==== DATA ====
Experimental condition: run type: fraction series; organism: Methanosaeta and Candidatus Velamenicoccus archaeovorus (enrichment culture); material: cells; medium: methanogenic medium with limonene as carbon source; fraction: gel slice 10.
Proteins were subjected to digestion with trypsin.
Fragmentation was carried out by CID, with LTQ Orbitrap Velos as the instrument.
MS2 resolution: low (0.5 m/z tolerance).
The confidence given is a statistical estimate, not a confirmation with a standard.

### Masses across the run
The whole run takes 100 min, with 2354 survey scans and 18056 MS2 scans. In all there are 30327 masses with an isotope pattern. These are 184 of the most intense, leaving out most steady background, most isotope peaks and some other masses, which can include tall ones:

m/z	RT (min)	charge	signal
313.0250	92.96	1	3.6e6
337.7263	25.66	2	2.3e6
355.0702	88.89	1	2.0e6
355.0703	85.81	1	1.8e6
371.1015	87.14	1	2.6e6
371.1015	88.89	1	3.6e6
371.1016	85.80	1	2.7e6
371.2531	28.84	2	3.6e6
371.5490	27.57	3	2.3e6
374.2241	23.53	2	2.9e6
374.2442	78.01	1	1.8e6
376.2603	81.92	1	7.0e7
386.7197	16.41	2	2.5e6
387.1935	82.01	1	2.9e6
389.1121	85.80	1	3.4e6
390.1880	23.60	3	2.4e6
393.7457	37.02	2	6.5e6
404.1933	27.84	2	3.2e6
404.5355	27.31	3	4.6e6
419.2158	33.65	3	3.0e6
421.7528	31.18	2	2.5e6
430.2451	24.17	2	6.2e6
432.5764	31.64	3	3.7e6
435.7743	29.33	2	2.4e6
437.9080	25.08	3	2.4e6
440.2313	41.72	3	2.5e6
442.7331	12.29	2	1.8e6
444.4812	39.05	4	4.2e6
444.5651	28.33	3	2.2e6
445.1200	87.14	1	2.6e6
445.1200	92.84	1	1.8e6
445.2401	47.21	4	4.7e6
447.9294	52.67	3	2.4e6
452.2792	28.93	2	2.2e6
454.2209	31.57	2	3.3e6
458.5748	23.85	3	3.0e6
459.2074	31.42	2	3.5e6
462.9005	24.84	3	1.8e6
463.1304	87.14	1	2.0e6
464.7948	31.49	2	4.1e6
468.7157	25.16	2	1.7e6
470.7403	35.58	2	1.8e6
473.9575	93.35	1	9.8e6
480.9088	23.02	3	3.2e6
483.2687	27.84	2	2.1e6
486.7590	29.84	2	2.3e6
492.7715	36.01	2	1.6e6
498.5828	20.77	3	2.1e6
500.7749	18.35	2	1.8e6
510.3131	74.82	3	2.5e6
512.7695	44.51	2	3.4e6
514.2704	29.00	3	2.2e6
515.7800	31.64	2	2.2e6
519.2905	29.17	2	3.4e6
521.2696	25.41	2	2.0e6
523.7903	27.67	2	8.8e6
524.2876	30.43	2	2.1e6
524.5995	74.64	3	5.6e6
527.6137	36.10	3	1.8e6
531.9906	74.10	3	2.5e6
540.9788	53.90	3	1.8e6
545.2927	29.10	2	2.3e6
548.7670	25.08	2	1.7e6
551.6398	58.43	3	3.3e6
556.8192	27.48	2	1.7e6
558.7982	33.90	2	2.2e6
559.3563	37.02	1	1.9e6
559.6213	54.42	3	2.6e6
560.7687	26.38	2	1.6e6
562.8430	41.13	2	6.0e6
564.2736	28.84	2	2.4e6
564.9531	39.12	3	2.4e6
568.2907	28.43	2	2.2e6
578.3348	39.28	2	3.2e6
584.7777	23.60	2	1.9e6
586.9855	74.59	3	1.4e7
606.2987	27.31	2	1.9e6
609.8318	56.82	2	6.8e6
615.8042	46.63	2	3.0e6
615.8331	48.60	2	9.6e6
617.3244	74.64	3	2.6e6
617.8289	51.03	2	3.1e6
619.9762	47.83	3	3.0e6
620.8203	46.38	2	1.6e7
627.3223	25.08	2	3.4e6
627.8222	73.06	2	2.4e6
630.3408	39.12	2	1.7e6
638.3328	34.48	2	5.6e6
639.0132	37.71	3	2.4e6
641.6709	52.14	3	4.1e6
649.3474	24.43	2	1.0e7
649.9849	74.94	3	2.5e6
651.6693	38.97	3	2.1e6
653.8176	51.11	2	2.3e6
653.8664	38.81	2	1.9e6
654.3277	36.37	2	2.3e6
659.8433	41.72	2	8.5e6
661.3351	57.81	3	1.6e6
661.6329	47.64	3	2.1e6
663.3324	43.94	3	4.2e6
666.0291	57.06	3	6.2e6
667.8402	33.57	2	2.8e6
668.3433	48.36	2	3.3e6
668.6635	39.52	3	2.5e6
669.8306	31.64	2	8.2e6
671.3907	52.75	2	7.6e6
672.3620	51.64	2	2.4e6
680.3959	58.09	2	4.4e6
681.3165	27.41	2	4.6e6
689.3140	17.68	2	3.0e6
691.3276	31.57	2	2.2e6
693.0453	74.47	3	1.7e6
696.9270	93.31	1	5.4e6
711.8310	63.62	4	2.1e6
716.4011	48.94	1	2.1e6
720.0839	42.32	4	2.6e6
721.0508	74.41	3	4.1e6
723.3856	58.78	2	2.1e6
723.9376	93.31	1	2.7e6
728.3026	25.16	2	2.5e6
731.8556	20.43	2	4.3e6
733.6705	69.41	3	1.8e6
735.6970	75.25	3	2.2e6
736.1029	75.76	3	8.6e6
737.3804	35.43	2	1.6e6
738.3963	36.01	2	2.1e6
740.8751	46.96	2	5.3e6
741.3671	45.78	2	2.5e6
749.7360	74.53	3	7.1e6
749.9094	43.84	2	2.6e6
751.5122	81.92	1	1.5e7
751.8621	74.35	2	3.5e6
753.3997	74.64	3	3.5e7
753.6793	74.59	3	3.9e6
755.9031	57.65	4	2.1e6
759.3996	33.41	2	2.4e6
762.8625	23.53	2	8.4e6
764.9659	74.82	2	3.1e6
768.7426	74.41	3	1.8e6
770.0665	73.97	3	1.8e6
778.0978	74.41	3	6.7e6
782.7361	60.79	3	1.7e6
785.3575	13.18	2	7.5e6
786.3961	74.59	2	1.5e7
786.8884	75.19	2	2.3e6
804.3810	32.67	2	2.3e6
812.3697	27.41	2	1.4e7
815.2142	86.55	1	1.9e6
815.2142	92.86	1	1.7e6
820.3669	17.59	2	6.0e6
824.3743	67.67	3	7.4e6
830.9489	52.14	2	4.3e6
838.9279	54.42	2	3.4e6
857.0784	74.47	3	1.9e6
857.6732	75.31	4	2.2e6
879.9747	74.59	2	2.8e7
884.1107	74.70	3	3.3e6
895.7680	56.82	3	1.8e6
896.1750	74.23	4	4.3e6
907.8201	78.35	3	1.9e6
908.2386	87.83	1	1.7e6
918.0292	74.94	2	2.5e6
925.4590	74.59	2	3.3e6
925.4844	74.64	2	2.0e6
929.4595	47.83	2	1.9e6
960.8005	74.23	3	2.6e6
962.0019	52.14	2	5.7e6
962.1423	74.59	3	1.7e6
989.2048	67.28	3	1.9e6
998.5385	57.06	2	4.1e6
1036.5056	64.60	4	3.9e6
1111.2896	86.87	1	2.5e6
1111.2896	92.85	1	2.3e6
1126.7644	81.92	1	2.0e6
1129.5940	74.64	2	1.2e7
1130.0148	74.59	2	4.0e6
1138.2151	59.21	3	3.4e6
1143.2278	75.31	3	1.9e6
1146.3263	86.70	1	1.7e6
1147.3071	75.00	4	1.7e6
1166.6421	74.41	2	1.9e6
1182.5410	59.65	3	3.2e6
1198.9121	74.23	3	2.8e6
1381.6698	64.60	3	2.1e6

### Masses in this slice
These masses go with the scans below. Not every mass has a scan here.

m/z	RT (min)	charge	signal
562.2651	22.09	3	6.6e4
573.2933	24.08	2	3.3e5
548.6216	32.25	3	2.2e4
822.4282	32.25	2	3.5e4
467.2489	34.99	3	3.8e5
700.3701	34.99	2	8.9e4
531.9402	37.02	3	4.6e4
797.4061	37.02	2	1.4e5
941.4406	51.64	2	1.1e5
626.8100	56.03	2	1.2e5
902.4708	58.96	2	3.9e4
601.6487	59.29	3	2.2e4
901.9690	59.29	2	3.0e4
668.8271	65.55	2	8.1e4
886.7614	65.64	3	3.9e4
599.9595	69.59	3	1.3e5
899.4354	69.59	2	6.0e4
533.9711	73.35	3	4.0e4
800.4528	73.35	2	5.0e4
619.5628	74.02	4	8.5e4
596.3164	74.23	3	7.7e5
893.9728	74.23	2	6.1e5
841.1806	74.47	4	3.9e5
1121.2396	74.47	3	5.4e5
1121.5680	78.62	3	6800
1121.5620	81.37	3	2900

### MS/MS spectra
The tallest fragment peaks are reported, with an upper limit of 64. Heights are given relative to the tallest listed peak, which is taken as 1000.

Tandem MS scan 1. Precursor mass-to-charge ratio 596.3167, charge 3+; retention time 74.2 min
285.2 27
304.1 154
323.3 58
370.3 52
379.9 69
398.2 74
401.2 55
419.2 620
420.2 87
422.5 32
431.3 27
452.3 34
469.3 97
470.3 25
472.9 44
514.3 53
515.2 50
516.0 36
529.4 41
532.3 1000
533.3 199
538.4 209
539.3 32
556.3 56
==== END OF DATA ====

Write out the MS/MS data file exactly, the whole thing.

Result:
Experimental condition: run type: fraction series; organism: Methanosaeta and Candidatus Velamenicoccus archaeovorus (enrichment culture); material: cells; medium: methanogenic medium with limonene as carbon source; fraction: gel slice 10.
Proteins were subjected to digestion with trypsin.
Fragmentation was carried out by CID, with LTQ Orbitrap Velos as the instrument.
MS2 resolution: low (0.5 m/z tolerance).
The confidence given is a statistical estimate, not a confirmation with a standard.

### Masses across the run
The whole run takes 100 min, with 2354 survey scans and 18056 MS2 scans. In all there are 30327 masses with an isotope pattern. These are 184 of the most intense, leaving out most steady background, most isotope peaks and some other masses, which can include tall ones:

m/z	RT (min)	charge	signal
313.0250	92.96	1	3.6e6
337.7263	25.66	2	2.3e6
355.0702	88.89	1	2.0e6
355.0703	85.81	1	1.8e6
371.1015	87.14	1	2.6e6
371.1015	88.89	1	3.6e6
371.1016	85.80	1	2.7e6
371.2531	28.84	2	3.6e6
371.5490	27.57	3	2.3e6
374.2241	23.53	2	2.9e6
374.2442	78.01	1	1.8e6
376.2603	81.92	1	7.0e7
386.7197	16.41	2	2.5e6
387.1935	82.01	1	2.9e6
389.1121	85.80	1	3.4e6
390.1880	23.60	3	2.4e6
393.7457	37.02	2	6.5e6
404.1933	27.84	2	3.2e6
404.5355	27.31	3	4.6e6
419.2158	33.65	3	3.0e6
421.7528	31.18	2	2.5e6
430.2451	24.17	2	6.2e6
432.5764	31.64	3	3.7e6
435.7743	29.33	2	2.4e6
437.9080	25.08	3	2.4e6
440.2313	41.72	3	2.5e6
442.7331	12.29	2	1.8e6
444.4812	39.05	4	4.2e6
444.5651	28.33	3	2.2e6
445.1200	87.14	1	2.6e6
445.1200	92.84	1	1.8e6
445.2401	47.21	4	4.7e6
447.9294	52.67	3	2.4e6
452.2792	28.93	2	2.2e6
454.2209	31.57	2	3.3e6
458.5748	23.85	3	3.0e6
459.2074	31.42	2	3.5e6
462.9005	24.84	3	1.8e6
463.1304	87.14	1	2.0e6
464.7948	31.49	2	4.1e6
468.7157	25.16	2	1.7e6
470.7403	35.58	2	1.8e6
473.9575	93.35	1	9.8e6
480.9088	23.02	3	3.2e6
483.2687	27.84	2	2.1e6
486.7590	29.84	2	2.3e6
492.7715	36.01	2	1.6e6
498.5828	20.77	3	2.1e6
500.7749	18.35	2	1.8e6
510.3131	74.82	3	2.5e6
512.7695	44.51	2	3.4e6
514.2704	29.00	3	2.2e6
515.7800	31.64	2	2.2e6
519.2905	29.17	2	3.4e6
521.2696	25.41	2	2.0e6
523.7903	27.67	2	8.8e6
524.2876	30.43	2	2.1e6
524.5995	74.64	3	5.6e6
527.6137	36.10	3	1.8e6
531.9906	74.10	3	2.5e6
540.9788	53.90	3	1.8e6
545.2927	29.10	2	2.3e6
548.7670	25.08	2	1.7e6
551.6398	58.43	3	3.3e6
556.8192	27.48	2	1.7e6
558.7982	33.90	2	2.2e6
559.3563	37.02	1	1.9e6
559.6213	54.42	3	2.6e6
560.7687	26.38	2	1.6e6
562.8430	41.13	2	6.0e6
564.2736	28.84	2	2.4e6
564.9531	39.12	3	2.4e6
568.2907	28.43	2	2.2e6
578.3348	39.28	2	3.2e6
584.7777	23.60	2	1.9e6
586.9855	74.59	3	1.4e7
606.2987	27.31	2	1.9e6
609.8318	56.82	2	6.8e6
615.8042	46.63	2	3.0e6
615.8331	48.60	2	9.6e6
617.3244	74.64	3	2.6e6
617.8289	51.03	2	3.1e6
619.9762	47.83	3	3.0e6
620.8203	46.38	2	1.6e7
627.3223	25.08	2	3.4e6
627.8222	73.06	2	2.4e6
630.3408	39.12	2	1.7e6
638.3328	34.48	2	5.6e6
639.0132	37.71	3	2.4e6
641.6709	52.14	3	4.1e6
649.3474	24.43	2	1.0e7
649.9849	74.94	3	2.5e6
651.6693	38.97	3	2.1e6
653.8176	51.11	2	2.3e6
653.8664	38.81	2	1.9e6
654.3277	36.37	2	2.3e6
659.8433	41.72	2	8.5e6
661.3351	57.81	3	1.6e6
661.6329	47.64	3	2.1e6
663.3324	43.94	3	4.2e6
666.0291	57.06	3	6.2e6
667.8402	33.57	2	2.8e6
668.3433	48.36	2	3.3e6
668.6635	39.52	3	2.5e6
669.8306	31.64	2	8.2e6
671.3907	52.75	2	7.6e6
672.3620	51.64	2	2.4e6
680.3959	58.09	2	4.4e6
681.3165	27.41	2	4.6e6
689.3140	17.68	2	3.0e6
691.3276	31.57	2	2.2e6
693.0453	74.47	3	1.7e6
696.9270	93.31	1	5.4e6
711.8310	63.62	4	2.1e6
716.4011	48.94	1	2.1e6
720.0839	42.32	4	2.6e6
721.0508	74.41	3	4.1e6
723.3856	58.78	2	2.1e6
723.9376	93.31	1	2.7e6
728.3026	25.16	2	2.5e6
731.8556	20.43	2	4.3e6
733.6705	69.41	3	1.8e6
735.6970	75.25	3	2.2e6
736.1029	75.76	3	8.6e6
737.3804	35.43	2	1.6e6
738.3963	36.01	2	2.1e6
740.8751	46.96	2	5.3e6
741.3671	45.78	2	2.5e6
749.7360	74.53	3	7.1e6
749.9094	43.84	2	2.6e6
751.5122	81.92	1	1.5e7
751.8621	74.35	2	3.5e6
753.3997	74.64	3	3.5e7
753.6793	74.59	3	3.9e6
755.9031	57.65	4	2.1e6
759.3996	33.41	2	2.4e6
762.8625	23.53	2	8.4e6
764.9659	74.82	2	3.1e6
768.7426	74.41	3	1.8e6
770.0665	73.97	3	1.8e6
778.0978	74.41	3	6.7e6
782.7361	60.79	3	1.7e6
785.3575	13.18	2	7.5e6
786.3961	74.59	2	1.5e7
786.8884	75.19	2	2.3e6
804.3810	32.67	2	2.3e6
812.3697	27.41	2	1.4e7
815.2142	86.55	1	1.9e6
815.2142	92.86	1	1.7e6
820.3669	17.59	2	6.0e6
824.3743	67.67	3	7.4e6
830.9489	52.14	2	4.3e6
838.9279	54.42	2	3.4e6
857.0784	74.47	3	1.9e6
857.6732	75.31	4	2.2e6
879.9747	74.59	2	2.8e7
884.1107	74.70	3	3.3e6
895.7680	56.82	3	1.8e6
896.1750	74.23	4	4.3e6
907.8201	78.35	3	1.9e6
908.2386	87.83	1	1.7e6
918.0292	74.94	2	2.5e6
925.4590	74.59	2	3.3e6
925.4844	74.64	2	2.0e6
929.4595	47.83	2	1.9e6
960.8005	74.23	3	2.6e6
962.0019	52.14	2	5.7e6
962.1423	74.59	3	1.7e6
989.2048	67.28	3	1.9e6
998.5385	57.06	2	4.1e6
1036.5056	64.60	4	3.9e6
1111.2896	86.87	1	2.5e6
1111.2896	92.85	1	2.3e6
1126.7644	81.92	1	2.0e6
1129.5940	74.64	2	1.2e7
1130.0148	74.59	2	4.0e6
1138.2151	59.21	3	3.4e6
1143.2278	75.31	3	1.9e6
1146.3263	86.70	1	1.7e6
1147.3071	75.00	4	1.7e6
1166.6421	74.41	2	1.9e6
1182.5410	59.65	3	3.2e6
1198.9121	74.23	3	2.8e6
1381.6698	64.60	3	2.1e6

### Masses in this slice
These masses go with the scans below. Not every mass has a scan here.

m/z	RT (min)	charge	signal
562.2651	22.09	3	6.6e4
573.2933	24.08	2	3.3e5
548.6216	32.25	3	2.2e4
822.4282	32.25	2	3.5e4
467.2489	34.99	3	3.8e5
700.3701	34.99	2	8.9e4
531.9402	37.02	3	4.6e4
797.4061	37.02	2	1.4e5
941.4406	51.64	2	1.1e5
626.8100	56.03	2	1.2e5
902.4708	58.96	2	3.9e4
601.6487	59.29	3	2.2e4
901.9690	59.29	2	3.0e4
668.8271	65.55	2	8.1e4
886.7614	65.64	3	3.9e4
599.9595	69.59	3	1.3e5
899.4354	69.59	2	6.0e4
533.9711	73.35	3	4.0e4
800.4528	73.35	2	5.0e4
619.5628	74.02	4	8.5e4
596.3164	74.23	3	7.7e5
893.9728	74.23	2	6.1e5
841.1806	74.47	4	3.9e5
1121.2396	74.47	3	5.4e5
1121.5680	78.62	3	6800
1121.5620	81.37	3	2900

### MS/MS spectra
The tallest fragment peaks are reported, with an upper limit of 64. Heights are given relative to the tallest listed peak, which is taken as 1000.

Tandem MS scan 1. Precursor mass-to-charge ratio 596.3167, charge 3+; retention time 74.2 min
285.2 27
304.1 154
323.3 58
370.3 52
379.9 69
398.2 74
401.2 55
419.2 620
420.2 87
422.5 32
431.3 27
452.3 34
469.3 97
470.3 25
472.9 44
514.3 53
515.2 50
516.0 36
529.4 41
532.3 1000
533.3 199
538.4 209
539.3 32
556.3 56